I don’t remember when* or where I got my first Louis Jordan album, but I sure remember a lot of the songs on it, and on the next: “Choo-Choo Ch-Boogie,” “Reet, Petite, and Gone,” “Knock Me a Kiss,” and particularly “Jack, You’re Dead.” I fell head over heals for this one, and got a good tip from Dave Van Ronk: I told him I was interested in working up an arrangement, and after laughing and nodding through Jordan’s version, he said, “You oughta keep that descending bass line.” So I did, and recorded it, got some local radio play–not much, maybe just on one station, but enough that for the next few years people would occasionally show up at gigs and ask me to play it.
I need to thank Dave as well for the bridge to the second verse–not because I got it from him, but because I learned from his example that it was OK to rewrite a song if it needed rewriting. Jordan’s version used the same bridge for both verses, which was not only repetitive but repeated the weakest couplet in the lyric. So, following Dave’s example on songs like “That’ll Never Happen No More” and “Somebody Else, Not Me,” I wrote a new lyric for the second bridge… and then Dave let me down, because he liked my new bridge, complimented me on it, promptly forgot about it, and when he recorded his own version used Jordan’s repeated bridge.
Anyway, Louis Jordan…
It’s crazy that I didn’t know about him before the 1980s, because he was one of the most influential figures in 20th century popular music, and specifically in blues and R&B. Whenever I heard B.B. King sing “Let the Good Times Roll,” he was covering Louis Jordan. Chuck Berry said he based his songwriting and performance style on Jordan, and Bill Haley and the Comets were arranged as a white version of Jordan’s Tympany 5. James Brown got his start doing Jordan covers, and was still doing them in the 1960s. But all of that’s just the ripples.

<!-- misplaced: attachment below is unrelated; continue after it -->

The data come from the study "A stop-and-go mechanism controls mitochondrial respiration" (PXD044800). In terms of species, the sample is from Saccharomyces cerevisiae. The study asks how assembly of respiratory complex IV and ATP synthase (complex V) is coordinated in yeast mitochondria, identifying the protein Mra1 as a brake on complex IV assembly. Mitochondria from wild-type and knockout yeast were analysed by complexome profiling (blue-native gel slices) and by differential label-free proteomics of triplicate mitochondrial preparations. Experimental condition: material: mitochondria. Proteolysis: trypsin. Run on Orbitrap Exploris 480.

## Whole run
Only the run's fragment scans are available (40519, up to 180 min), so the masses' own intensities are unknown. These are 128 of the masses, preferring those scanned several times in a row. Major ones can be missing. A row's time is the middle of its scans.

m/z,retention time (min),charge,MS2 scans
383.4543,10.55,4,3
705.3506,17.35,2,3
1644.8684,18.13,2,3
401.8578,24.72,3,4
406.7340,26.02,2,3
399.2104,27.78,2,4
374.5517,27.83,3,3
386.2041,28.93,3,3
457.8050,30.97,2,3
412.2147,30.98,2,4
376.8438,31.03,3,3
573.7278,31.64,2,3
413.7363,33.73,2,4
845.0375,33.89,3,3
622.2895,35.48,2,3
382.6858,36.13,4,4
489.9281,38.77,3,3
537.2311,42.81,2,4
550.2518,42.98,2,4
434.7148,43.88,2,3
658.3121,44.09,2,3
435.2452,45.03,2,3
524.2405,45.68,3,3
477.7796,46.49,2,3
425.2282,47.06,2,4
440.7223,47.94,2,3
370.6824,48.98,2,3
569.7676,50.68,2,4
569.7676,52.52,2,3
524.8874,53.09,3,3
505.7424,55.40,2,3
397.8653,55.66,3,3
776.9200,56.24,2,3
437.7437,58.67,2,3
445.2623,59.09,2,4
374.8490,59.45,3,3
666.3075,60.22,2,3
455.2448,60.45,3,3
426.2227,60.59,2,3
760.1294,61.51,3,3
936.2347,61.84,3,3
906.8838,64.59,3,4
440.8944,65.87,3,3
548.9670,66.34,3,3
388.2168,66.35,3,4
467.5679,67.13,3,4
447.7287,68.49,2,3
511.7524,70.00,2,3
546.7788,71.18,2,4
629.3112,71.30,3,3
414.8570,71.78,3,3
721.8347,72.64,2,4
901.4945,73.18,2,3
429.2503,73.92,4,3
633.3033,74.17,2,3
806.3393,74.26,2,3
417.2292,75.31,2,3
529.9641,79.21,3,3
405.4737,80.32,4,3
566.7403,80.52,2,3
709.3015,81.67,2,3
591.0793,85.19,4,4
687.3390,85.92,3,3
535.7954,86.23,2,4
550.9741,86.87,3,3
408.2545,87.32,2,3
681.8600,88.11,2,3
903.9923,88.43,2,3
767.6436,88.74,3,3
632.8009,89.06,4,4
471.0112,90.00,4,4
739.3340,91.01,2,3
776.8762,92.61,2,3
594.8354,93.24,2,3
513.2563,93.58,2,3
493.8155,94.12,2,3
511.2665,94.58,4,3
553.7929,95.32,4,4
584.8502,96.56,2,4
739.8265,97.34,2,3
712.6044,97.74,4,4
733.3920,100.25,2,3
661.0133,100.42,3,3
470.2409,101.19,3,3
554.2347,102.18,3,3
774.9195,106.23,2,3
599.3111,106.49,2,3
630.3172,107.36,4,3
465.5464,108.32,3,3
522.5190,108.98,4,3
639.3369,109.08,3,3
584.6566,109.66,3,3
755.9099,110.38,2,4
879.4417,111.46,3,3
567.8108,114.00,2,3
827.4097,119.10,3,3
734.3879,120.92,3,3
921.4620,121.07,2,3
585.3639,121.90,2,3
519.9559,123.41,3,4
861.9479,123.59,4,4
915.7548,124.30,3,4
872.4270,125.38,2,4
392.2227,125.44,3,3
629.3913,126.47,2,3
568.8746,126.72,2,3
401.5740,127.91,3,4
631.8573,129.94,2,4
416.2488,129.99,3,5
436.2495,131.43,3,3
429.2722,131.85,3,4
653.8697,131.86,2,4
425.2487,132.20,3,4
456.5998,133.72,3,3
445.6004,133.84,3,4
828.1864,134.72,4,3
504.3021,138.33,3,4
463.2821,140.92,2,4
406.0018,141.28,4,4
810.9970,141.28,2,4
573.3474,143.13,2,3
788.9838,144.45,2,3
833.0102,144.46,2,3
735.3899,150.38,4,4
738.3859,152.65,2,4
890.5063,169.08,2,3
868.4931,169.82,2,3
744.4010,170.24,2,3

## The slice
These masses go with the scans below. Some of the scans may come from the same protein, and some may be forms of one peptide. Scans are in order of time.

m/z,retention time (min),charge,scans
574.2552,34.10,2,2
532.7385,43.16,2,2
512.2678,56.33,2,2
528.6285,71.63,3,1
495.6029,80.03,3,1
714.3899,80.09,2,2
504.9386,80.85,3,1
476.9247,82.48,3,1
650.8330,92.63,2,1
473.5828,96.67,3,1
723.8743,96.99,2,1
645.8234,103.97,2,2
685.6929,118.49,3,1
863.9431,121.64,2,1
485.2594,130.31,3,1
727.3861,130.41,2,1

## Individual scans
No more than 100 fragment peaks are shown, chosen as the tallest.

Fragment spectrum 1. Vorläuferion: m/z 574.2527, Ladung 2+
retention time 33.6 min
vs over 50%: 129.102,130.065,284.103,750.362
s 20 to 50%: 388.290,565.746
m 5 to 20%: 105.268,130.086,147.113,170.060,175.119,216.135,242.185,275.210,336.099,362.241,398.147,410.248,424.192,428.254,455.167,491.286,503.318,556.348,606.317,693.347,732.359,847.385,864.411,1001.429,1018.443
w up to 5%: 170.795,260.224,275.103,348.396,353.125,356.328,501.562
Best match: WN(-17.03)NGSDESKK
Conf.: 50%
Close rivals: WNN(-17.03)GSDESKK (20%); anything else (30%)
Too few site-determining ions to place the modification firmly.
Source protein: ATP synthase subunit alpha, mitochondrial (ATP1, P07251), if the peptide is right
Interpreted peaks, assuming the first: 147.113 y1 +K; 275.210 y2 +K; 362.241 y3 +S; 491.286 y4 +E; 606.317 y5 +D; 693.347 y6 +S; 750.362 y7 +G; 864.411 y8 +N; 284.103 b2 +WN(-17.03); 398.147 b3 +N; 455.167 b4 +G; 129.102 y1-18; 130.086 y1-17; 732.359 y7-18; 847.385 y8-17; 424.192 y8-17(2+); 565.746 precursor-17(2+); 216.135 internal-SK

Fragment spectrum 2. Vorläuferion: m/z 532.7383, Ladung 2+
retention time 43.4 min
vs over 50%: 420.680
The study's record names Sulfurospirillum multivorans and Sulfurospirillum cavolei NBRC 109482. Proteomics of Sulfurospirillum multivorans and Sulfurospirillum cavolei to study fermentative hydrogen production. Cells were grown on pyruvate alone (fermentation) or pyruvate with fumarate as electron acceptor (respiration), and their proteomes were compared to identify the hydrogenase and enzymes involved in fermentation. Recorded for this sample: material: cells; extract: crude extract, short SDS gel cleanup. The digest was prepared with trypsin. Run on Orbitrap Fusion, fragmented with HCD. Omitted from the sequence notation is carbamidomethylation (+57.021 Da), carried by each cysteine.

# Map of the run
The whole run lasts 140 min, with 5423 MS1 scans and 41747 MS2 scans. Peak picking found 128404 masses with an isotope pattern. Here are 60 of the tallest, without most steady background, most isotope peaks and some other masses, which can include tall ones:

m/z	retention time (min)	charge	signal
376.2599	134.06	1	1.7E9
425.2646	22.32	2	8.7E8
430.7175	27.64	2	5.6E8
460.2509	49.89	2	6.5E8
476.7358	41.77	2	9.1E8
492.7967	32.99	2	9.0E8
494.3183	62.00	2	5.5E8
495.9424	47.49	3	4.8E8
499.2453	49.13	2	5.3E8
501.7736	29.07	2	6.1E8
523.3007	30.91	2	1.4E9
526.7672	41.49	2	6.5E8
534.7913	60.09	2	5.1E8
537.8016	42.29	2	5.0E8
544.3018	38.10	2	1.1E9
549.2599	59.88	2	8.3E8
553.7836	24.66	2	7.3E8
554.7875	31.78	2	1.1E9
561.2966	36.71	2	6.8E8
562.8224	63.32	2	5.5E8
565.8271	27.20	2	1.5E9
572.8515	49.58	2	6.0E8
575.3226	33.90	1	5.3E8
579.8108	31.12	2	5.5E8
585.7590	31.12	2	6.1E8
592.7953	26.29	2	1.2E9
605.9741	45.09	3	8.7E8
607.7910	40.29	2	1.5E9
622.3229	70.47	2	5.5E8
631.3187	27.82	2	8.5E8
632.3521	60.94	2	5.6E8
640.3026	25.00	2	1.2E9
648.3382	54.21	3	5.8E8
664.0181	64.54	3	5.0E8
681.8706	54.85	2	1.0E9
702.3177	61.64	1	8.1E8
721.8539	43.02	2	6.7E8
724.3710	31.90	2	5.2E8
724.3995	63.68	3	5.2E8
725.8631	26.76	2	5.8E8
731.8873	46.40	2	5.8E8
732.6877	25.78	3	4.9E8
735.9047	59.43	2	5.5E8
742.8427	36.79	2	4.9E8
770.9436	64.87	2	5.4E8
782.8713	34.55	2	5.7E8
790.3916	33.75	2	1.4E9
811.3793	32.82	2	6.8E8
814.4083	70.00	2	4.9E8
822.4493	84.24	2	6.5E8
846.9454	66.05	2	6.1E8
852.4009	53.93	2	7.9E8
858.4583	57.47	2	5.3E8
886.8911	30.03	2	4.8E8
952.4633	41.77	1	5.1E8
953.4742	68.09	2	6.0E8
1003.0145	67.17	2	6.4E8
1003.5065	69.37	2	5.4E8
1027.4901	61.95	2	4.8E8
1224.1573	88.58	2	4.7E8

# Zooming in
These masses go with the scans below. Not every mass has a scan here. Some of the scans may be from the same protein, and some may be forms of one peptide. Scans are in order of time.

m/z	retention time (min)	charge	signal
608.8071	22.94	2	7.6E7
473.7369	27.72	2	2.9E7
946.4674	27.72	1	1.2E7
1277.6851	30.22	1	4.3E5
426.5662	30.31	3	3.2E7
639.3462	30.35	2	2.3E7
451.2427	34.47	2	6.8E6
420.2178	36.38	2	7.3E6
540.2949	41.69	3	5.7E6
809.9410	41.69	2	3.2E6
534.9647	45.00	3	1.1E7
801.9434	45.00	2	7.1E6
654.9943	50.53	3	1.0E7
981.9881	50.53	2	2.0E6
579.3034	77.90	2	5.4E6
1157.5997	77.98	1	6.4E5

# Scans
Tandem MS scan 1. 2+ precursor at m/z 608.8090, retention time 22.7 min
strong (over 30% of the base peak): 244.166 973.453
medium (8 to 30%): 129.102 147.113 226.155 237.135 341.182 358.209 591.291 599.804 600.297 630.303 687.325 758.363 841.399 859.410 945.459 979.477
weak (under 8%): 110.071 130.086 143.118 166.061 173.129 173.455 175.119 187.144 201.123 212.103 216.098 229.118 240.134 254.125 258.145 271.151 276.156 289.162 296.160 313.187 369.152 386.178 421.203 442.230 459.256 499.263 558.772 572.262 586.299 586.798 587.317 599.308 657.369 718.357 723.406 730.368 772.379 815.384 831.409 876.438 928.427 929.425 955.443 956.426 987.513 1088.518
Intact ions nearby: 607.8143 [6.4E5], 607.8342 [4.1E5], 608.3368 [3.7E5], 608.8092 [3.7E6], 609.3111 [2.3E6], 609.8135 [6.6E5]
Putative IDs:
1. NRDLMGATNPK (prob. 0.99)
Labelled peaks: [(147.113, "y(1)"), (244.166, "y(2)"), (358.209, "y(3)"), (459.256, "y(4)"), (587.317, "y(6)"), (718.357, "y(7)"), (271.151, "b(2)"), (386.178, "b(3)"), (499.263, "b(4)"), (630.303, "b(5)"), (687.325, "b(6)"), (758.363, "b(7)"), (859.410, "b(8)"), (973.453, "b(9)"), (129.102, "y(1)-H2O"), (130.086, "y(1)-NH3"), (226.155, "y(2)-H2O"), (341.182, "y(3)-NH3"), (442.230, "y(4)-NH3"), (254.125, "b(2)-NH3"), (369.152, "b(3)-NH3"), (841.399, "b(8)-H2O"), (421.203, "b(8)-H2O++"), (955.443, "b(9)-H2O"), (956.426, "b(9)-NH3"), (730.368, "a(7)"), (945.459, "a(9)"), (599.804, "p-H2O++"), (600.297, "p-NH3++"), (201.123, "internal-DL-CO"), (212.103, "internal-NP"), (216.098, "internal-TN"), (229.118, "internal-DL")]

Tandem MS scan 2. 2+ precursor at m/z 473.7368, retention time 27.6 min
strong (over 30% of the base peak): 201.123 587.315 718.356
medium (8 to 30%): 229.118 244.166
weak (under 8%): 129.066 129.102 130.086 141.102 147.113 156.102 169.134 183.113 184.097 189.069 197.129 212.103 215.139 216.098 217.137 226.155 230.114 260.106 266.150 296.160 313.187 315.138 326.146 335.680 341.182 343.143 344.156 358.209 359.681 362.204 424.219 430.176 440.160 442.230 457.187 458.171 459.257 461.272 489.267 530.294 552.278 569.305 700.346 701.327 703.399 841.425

Jordan was a sax player in Chick Webb’s band, one of the greatest bands of the swing era, and coupled for a while with Ella Fitzgerald, but in the late 1930s he had a brainstorm: amplification was coming in, money was tight, jukeboxes were all the rage, and he realized that records could actually sound hotter with a small group, while amplification meant small bands could play halls that had previously needed big bands. So he hit the road with a tight, swinging, fun little outfit that he called the Tympany 5, though it almost always had at least six members. He wrote or bought a bunch of hot, funny jive songs, starred in comical low-budget movies, made entertaining radio appearances… and by the mid-1940s was the most popular recording star in black America, with millions of white, Latino, and Asian fans thrown in.
There is much, much more to be said about Louis Jordan, but for now I’ll just add that he is also a contender for the first major rap star, based on his hit “Beware” in 1946. It is not exactly rap as we now know it, but the lineage is pretty clear. You can catch him doing it at minute 3:50 of this clip from his film of the same name:
*Though I don’t know when I first got into Jordan, it must have been by 1981, since I clearly remember my irritation when Joe Jackson released his Jumpin’ Jive album and it included “Jack, You’re Dead.” I had a horrible moment of fear that people would think I’d learned the song off a Joe Jackson album and was faking my attachment to Louis Jordan… but fortunately no one seems to have bought Jackson’s disc, or at least none mentioned it. (For what it’s worth, I loved Jackson’s Look Sharp album, and even worked up a couple of the songs on it, though not to the point of performing them.)